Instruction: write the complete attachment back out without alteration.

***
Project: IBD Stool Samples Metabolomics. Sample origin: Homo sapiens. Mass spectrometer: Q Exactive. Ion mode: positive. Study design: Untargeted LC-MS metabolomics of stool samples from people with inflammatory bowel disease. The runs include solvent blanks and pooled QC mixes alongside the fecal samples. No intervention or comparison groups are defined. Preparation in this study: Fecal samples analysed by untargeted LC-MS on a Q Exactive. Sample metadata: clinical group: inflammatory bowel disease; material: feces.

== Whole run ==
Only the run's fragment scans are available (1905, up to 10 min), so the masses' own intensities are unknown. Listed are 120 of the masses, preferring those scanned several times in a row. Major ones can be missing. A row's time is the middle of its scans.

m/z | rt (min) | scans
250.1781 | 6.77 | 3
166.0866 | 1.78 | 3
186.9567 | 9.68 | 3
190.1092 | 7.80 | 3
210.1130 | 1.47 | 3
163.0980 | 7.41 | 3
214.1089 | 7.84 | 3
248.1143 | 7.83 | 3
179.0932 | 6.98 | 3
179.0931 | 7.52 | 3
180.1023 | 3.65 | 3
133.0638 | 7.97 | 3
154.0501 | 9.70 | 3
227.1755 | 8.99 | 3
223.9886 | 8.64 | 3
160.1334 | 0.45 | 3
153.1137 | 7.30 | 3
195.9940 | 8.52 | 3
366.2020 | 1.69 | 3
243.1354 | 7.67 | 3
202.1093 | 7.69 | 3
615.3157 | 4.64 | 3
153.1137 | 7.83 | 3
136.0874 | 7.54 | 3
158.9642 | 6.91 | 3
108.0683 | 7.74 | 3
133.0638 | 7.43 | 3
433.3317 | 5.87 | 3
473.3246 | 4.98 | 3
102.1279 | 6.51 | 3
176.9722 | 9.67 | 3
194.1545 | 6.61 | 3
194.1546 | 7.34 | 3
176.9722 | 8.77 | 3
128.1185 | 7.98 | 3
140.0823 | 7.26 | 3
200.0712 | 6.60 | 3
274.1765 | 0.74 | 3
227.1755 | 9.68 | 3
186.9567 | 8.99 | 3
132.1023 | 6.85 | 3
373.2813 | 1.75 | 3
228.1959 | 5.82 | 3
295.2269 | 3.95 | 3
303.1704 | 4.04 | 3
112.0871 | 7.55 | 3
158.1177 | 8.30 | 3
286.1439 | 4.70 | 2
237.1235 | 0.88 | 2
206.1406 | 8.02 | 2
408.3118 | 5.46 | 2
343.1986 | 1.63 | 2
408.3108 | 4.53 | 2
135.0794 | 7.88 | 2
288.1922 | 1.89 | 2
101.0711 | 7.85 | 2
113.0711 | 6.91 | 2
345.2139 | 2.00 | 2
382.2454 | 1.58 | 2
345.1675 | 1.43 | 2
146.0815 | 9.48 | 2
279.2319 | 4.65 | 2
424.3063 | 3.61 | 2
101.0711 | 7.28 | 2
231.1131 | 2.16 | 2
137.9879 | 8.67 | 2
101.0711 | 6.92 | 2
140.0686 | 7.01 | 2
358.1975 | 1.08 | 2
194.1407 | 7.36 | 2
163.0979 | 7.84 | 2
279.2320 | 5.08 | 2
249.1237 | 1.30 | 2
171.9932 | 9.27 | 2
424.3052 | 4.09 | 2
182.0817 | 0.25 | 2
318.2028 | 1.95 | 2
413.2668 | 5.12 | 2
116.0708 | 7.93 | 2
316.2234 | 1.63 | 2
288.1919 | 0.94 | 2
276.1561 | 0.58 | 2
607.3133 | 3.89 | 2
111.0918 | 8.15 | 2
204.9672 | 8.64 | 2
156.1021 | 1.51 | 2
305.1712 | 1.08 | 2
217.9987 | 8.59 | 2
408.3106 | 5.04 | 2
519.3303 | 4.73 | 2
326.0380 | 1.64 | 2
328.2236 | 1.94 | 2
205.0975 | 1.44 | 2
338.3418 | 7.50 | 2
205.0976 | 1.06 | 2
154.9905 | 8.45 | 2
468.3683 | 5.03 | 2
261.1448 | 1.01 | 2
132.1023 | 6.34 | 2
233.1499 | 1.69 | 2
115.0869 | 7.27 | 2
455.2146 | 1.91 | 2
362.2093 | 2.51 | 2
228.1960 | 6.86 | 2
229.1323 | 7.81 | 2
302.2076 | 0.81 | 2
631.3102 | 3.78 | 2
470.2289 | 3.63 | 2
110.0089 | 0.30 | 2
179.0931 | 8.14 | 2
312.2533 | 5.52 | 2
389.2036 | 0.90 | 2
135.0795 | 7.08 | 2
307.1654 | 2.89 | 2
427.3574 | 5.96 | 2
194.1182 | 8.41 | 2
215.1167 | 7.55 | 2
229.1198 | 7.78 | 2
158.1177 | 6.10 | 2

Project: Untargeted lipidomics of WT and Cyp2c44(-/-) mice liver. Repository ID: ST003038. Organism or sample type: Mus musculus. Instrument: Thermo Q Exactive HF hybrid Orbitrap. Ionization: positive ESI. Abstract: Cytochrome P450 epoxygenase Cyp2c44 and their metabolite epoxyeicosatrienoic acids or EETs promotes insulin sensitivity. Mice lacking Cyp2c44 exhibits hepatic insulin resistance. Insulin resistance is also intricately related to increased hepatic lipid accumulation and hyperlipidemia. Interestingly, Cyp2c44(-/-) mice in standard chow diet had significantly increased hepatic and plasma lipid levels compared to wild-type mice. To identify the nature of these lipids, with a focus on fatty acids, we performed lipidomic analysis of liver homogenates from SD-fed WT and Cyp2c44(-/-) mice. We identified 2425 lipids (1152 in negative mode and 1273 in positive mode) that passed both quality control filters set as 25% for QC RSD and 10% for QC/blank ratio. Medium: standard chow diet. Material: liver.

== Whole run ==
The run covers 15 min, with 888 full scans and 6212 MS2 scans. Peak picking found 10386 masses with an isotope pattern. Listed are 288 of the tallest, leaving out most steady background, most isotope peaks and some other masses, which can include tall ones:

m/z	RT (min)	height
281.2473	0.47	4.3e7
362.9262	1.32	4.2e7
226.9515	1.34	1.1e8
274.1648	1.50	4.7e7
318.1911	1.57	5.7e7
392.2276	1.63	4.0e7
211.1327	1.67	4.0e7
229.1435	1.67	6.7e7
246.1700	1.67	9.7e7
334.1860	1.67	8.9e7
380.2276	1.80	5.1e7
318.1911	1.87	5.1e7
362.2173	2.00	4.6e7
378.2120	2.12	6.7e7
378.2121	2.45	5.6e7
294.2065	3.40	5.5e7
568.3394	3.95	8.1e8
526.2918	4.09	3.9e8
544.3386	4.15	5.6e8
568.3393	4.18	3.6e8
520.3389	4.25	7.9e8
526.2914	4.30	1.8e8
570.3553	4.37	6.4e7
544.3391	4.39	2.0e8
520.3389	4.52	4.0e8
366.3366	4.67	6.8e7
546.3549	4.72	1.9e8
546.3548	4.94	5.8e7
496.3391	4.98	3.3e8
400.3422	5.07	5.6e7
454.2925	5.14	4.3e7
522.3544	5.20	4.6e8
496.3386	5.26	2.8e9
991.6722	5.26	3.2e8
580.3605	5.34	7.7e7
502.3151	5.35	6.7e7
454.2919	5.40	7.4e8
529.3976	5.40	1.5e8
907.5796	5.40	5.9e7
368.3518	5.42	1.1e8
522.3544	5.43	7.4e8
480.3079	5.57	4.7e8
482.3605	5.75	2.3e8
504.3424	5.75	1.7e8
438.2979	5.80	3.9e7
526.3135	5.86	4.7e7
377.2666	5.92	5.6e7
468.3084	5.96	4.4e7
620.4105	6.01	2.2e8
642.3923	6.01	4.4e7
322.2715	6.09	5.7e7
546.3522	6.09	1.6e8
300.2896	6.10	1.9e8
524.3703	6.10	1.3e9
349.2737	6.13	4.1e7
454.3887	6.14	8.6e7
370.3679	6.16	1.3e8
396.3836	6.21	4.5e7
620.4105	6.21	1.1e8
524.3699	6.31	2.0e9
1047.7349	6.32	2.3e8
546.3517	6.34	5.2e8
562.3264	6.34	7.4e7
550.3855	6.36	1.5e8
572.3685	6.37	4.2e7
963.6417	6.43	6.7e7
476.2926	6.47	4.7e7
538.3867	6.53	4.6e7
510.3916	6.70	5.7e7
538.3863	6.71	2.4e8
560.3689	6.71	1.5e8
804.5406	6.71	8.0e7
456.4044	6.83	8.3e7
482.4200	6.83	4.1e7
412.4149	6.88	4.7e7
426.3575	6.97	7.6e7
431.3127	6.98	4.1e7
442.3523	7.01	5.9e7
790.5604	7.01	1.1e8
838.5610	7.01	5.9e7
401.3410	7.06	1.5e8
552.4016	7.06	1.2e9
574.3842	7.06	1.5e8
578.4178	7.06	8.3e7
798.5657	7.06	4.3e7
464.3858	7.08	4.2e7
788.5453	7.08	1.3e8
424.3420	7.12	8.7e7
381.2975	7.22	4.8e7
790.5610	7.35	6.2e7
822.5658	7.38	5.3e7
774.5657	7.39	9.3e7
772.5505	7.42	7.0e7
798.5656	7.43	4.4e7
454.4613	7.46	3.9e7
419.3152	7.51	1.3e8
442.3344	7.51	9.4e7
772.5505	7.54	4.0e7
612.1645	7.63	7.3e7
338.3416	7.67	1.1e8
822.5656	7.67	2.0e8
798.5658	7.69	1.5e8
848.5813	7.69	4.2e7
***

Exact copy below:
Project: IBD Stool Samples Metabolomics. Sample origin: Homo sapiens. Mass spectrometer: Q Exactive. Ion mode: positive. Study design: Untargeted LC-MS metabolomics of stool samples from people with inflammatory bowel disease. The runs include solvent blanks and pooled QC mixes alongside the fecal samples. No intervention or comparison groups are defined. Preparation in this study: Fecal samples analysed by untargeted LC-MS on a Q Exactive. Sample metadata: clinical group: inflammatory bowel disease; material: feces.

== Whole run ==
Only the run's fragment scans are available (1905, up to 10 min), so the masses' own intensities are unknown. Listed are 120 of the masses, preferring those scanned several times in a row. Major ones can be missing. A row's time is the middle of its scans.

m/z | rt (min) | scans
250.1781 | 6.77 | 3
166.0866 | 1.78 | 3
186.9567 | 9.68 | 3
190.1092 | 7.80 | 3
210.1130 | 1.47 | 3
163.0980 | 7.41 | 3
214.1089 | 7.84 | 3
248.1143 | 7.83 | 3
179.0932 | 6.98 | 3
179.0931 | 7.52 | 3
180.1023 | 3.65 | 3
133.0638 | 7.97 | 3
154.0501 | 9.70 | 3
227.1755 | 8.99 | 3
223.9886 | 8.64 | 3
160.1334 | 0.45 | 3
153.1137 | 7.30 | 3
195.9940 | 8.52 | 3
366.2020 | 1.69 | 3
243.1354 | 7.67 | 3
202.1093 | 7.69 | 3
615.3157 | 4.64 | 3
153.1137 | 7.83 | 3
136.0874 | 7.54 | 3
158.9642 | 6.91 | 3
108.0683 | 7.74 | 3
133.0638 | 7.43 | 3
433.3317 | 5.87 | 3
473.3246 | 4.98 | 3
102.1279 | 6.51 | 3
176.9722 | 9.67 | 3
194.1545 | 6.61 | 3
194.1546 | 7.34 | 3
176.9722 | 8.77 | 3
128.1185 | 7.98 | 3
140.0823 | 7.26 | 3
200.0712 | 6.60 | 3
274.1765 | 0.74 | 3
227.1755 | 9.68 | 3
186.9567 | 8.99 | 3
132.1023 | 6.85 | 3
373.2813 | 1.75 | 3
228.1959 | 5.82 | 3
295.2269 | 3.95 | 3
303.1704 | 4.04 | 3
112.0871 | 7.55 | 3
158.1177 | 8.30 | 3
286.1439 | 4.70 | 2
237.1235 | 0.88 | 2
206.1406 | 8.02 | 2
408.3118 | 5.46 | 2
343.1986 | 1.63 | 2
408.3108 | 4.53 | 2
135.0794 | 7.88 | 2
288.1922 | 1.89 | 2
101.0711 | 7.85 | 2
113.0711 | 6.91 | 2
345.2139 | 2.00 | 2
382.2454 | 1.58 | 2
345.1675 | 1.43 | 2
146.0815 | 9.48 | 2
279.2319 | 4.65 | 2
424.3063 | 3.61 | 2
101.0711 | 7.28 | 2
231.1131 | 2.16 | 2
137.9879 | 8.67 | 2
101.0711 | 6.92 | 2
140.0686 | 7.01 | 2
358.1975 | 1.08 | 2
194.1407 | 7.36 | 2
163.0979 | 7.84 | 2
279.2320 | 5.08 | 2
249.1237 | 1.30 | 2
171.9932 | 9.27 | 2
424.3052 | 4.09 | 2
182.0817 | 0.25 | 2
318.2028 | 1.95 | 2
413.2668 | 5.12 | 2
116.0708 | 7.93 | 2
316.2234 | 1.63 | 2
288.1919 | 0.94 | 2
276.1561 | 0.58 | 2
607.3133 | 3.89 | 2
111.0918 | 8.15 | 2
204.9672 | 8.64 | 2
156.1021 | 1.51 | 2
305.1712 | 1.08 | 2
217.9987 | 8.59 | 2
408.3106 | 5.04 | 2
519.3303 | 4.73 | 2
326.0380 | 1.64 | 2
328.2236 | 1.94 | 2
205.0975 | 1.44 | 2
338.3418 | 7.50 | 2
205.0976 | 1.06 | 2
154.9905 | 8.45 | 2
468.3683 | 5.03 | 2
261.1448 | 1.01 | 2
132.1023 | 6.34 | 2
233.1499 | 1.69 | 2
115.0869 | 7.27 | 2
455.2146 | 1.91 | 2
362.2093 | 2.51 | 2
228.1960 | 6.86 | 2
229.1323 | 7.81 | 2
302.2076 | 0.81 | 2
631.3102 | 3.78 | 2
470.2289 | 3.63 | 2
110.0089 | 0.30 | 2
179.0931 | 8.14 | 2
312.2533 | 5.52 | 2
389.2036 | 0.90 | 2
135.0795 | 7.08 | 2
307.1654 | 2.89 | 2
427.3574 | 5.96 | 2
194.1182 | 8.41 | 2
215.1167 | 7.55 | 2
229.1198 | 7.78 | 2
158.1177 | 6.10 | 2

Project: Untargeted lipidomics of WT and Cyp2c44(-/-) mice liver. Repository ID: ST003038. Organism or sample type: Mus musculus. Instrument: Thermo Q Exactive HF hybrid Orbitrap. Ionization: positive ESI. Abstract: Cytochrome P450 epoxygenase Cyp2c44 and their metabolite epoxyeicosatrienoic acids or EETs promotes insulin sensitivity. Mice lacking Cyp2c44 exhibits hepatic insulin resistance. Insulin resistance is also intricately related to increased hepatic lipid accumulation and hyperlipidemia. Interestingly, Cyp2c44(-/-) mice in standard chow diet had significantly increased hepatic and plasma lipid levels compared to wild-type mice. To identify the nature of these lipids, with a focus on fatty acids, we performed lipidomic analysis of liver homogenates from SD-fed WT and Cyp2c44(-/-) mice. We identified 2425 lipids (1152 in negative mode and 1273 in positive mode) that passed both quality control filters set as 25% for QC RSD and 10% for QC/blank ratio. Medium: standard chow diet. Material: liver.

== Whole run ==
The run covers 15 min, with 888 full scans and 6212 MS2 scans. Peak picking found 10386 masses with an isotope pattern. Listed are 288 of the tallest, leaving out most steady background, most isotope peaks and some other masses, which can include tall ones:

m/z	RT (min)	height
281.2473	0.47	4.3e7
362.9262	1.32	4.2e7
226.9515	1.34	1.1e8
274.1648	1.50	4.7e7
318.1911	1.57	5.7e7
392.2276	1.63	4.0e7
211.1327	1.67	4.0e7
229.1435	1.67	6.7e7
246.1700	1.67	9.7e7
334.1860	1.67	8.9e7
380.2276	1.80	5.1e7
318.1911	1.87	5.1e7
362.2173	2.00	4.6e7
378.2120	2.12	6.7e7
378.2121	2.45	5.6e7
294.2065	3.40	5.5e7
568.3394	3.95	8.1e8
526.2918	4.09	3.9e8
544.3386	4.15	5.6e8
568.3393	4.18	3.6e8
520.3389	4.25	7.9e8
526.2914	4.30	1.8e8
570.3553	4.37	6.4e7
544.3391	4.39	2.0e8
520.3389	4.52	4.0e8
366.3366	4.67	6.8e7
546.3549	4.72	1.9e8
546.3548	4.94	5.8e7
496.3391	4.98	3.3e8
400.3422	5.07	5.6e7
454.2925	5.14	4.3e7
522.3544	5.20	4.6e8
496.3386	5.26	2.8e9
991.6722	5.26	3.2e8
580.3605	5.34	7.7e7
502.3151	5.35	6.7e7
454.2919	5.40	7.4e8
529.3976	5.40	1.5e8
907.5796	5.40	5.9e7
368.3518	5.42	1.1e8
522.3544	5.43	7.4e8
480.3079	5.57	4.7e8
482.3605	5.75	2.3e8
504.3424	5.75	1.7e8
438.2979	5.80	3.9e7
526.3135	5.86	4.7e7
377.2666	5.92	5.6e7
468.3084	5.96	4.4e7
620.4105	6.01	2.2e8
642.3923	6.01	4.4e7
322.2715	6.09	5.7e7
546.3522	6.09	1.6e8
300.2896	6.10	1.9e8
524.3703	6.10	1.3e9
349.2737	6.13	4.1e7
454.3887	6.14	8.6e7
370.3679	6.16	1.3e8
396.3836	6.21	4.5e7
620.4105	6.21	1.1e8
524.3699	6.31	2.0e9
1047.7349	6.32	2.3e8
546.3517	6.34	5.2e8
562.3264	6.34	7.4e7
550.3855	6.36	1.5e8
572.3685	6.37	4.2e7
963.6417	6.43	6.7e7
476.2926	6.47	4.7e7
538.3867	6.53	4.6e7
510.3916	6.70	5.7e7
538.3863	6.71	2.4e8
560.3689	6.71	1.5e8
804.5406	6.71	8.0e7
456.4044	6.83	8.3e7
482.4200	6.83	4.1e7
412.4149	6.88	4.7e7
426.3575	6.97	7.6e7
431.3127	6.98	4.1e7
442.3523	7.01	5.9e7
790.5604	7.01	1.1e8
838.5610	7.01	5.9e7
401.3410	7.06	1.5e8
552.4016	7.06	1.2e9
574.3842	7.06	1.5e8
578.4178	7.06	8.3e7
798.5657	7.06	4.3e7
464.3858	7.08	4.2e7
788.5453	7.08	1.3e8
424.3420	7.12	8.7e7
381.2975	7.22	4.8e7
790.5610	7.35	6.2e7
822.5658	7.38	5.3e7
774.5657	7.39	9.3e7
772.5505	7.42	7.0e7
798.5656	7.43	4.4e7
454.4613	7.46	3.9e7
419.3152	7.51	1.3e8
442.3344	7.51	9.4e7
772.5505	7.54	4.0e7
612.1645	7.63	7.3e7
338.3416	7.67	1.1e8
822.5656	7.67	2.0e8
798.5658	7.69	1.5e8
848.5813	7.69	4.2e7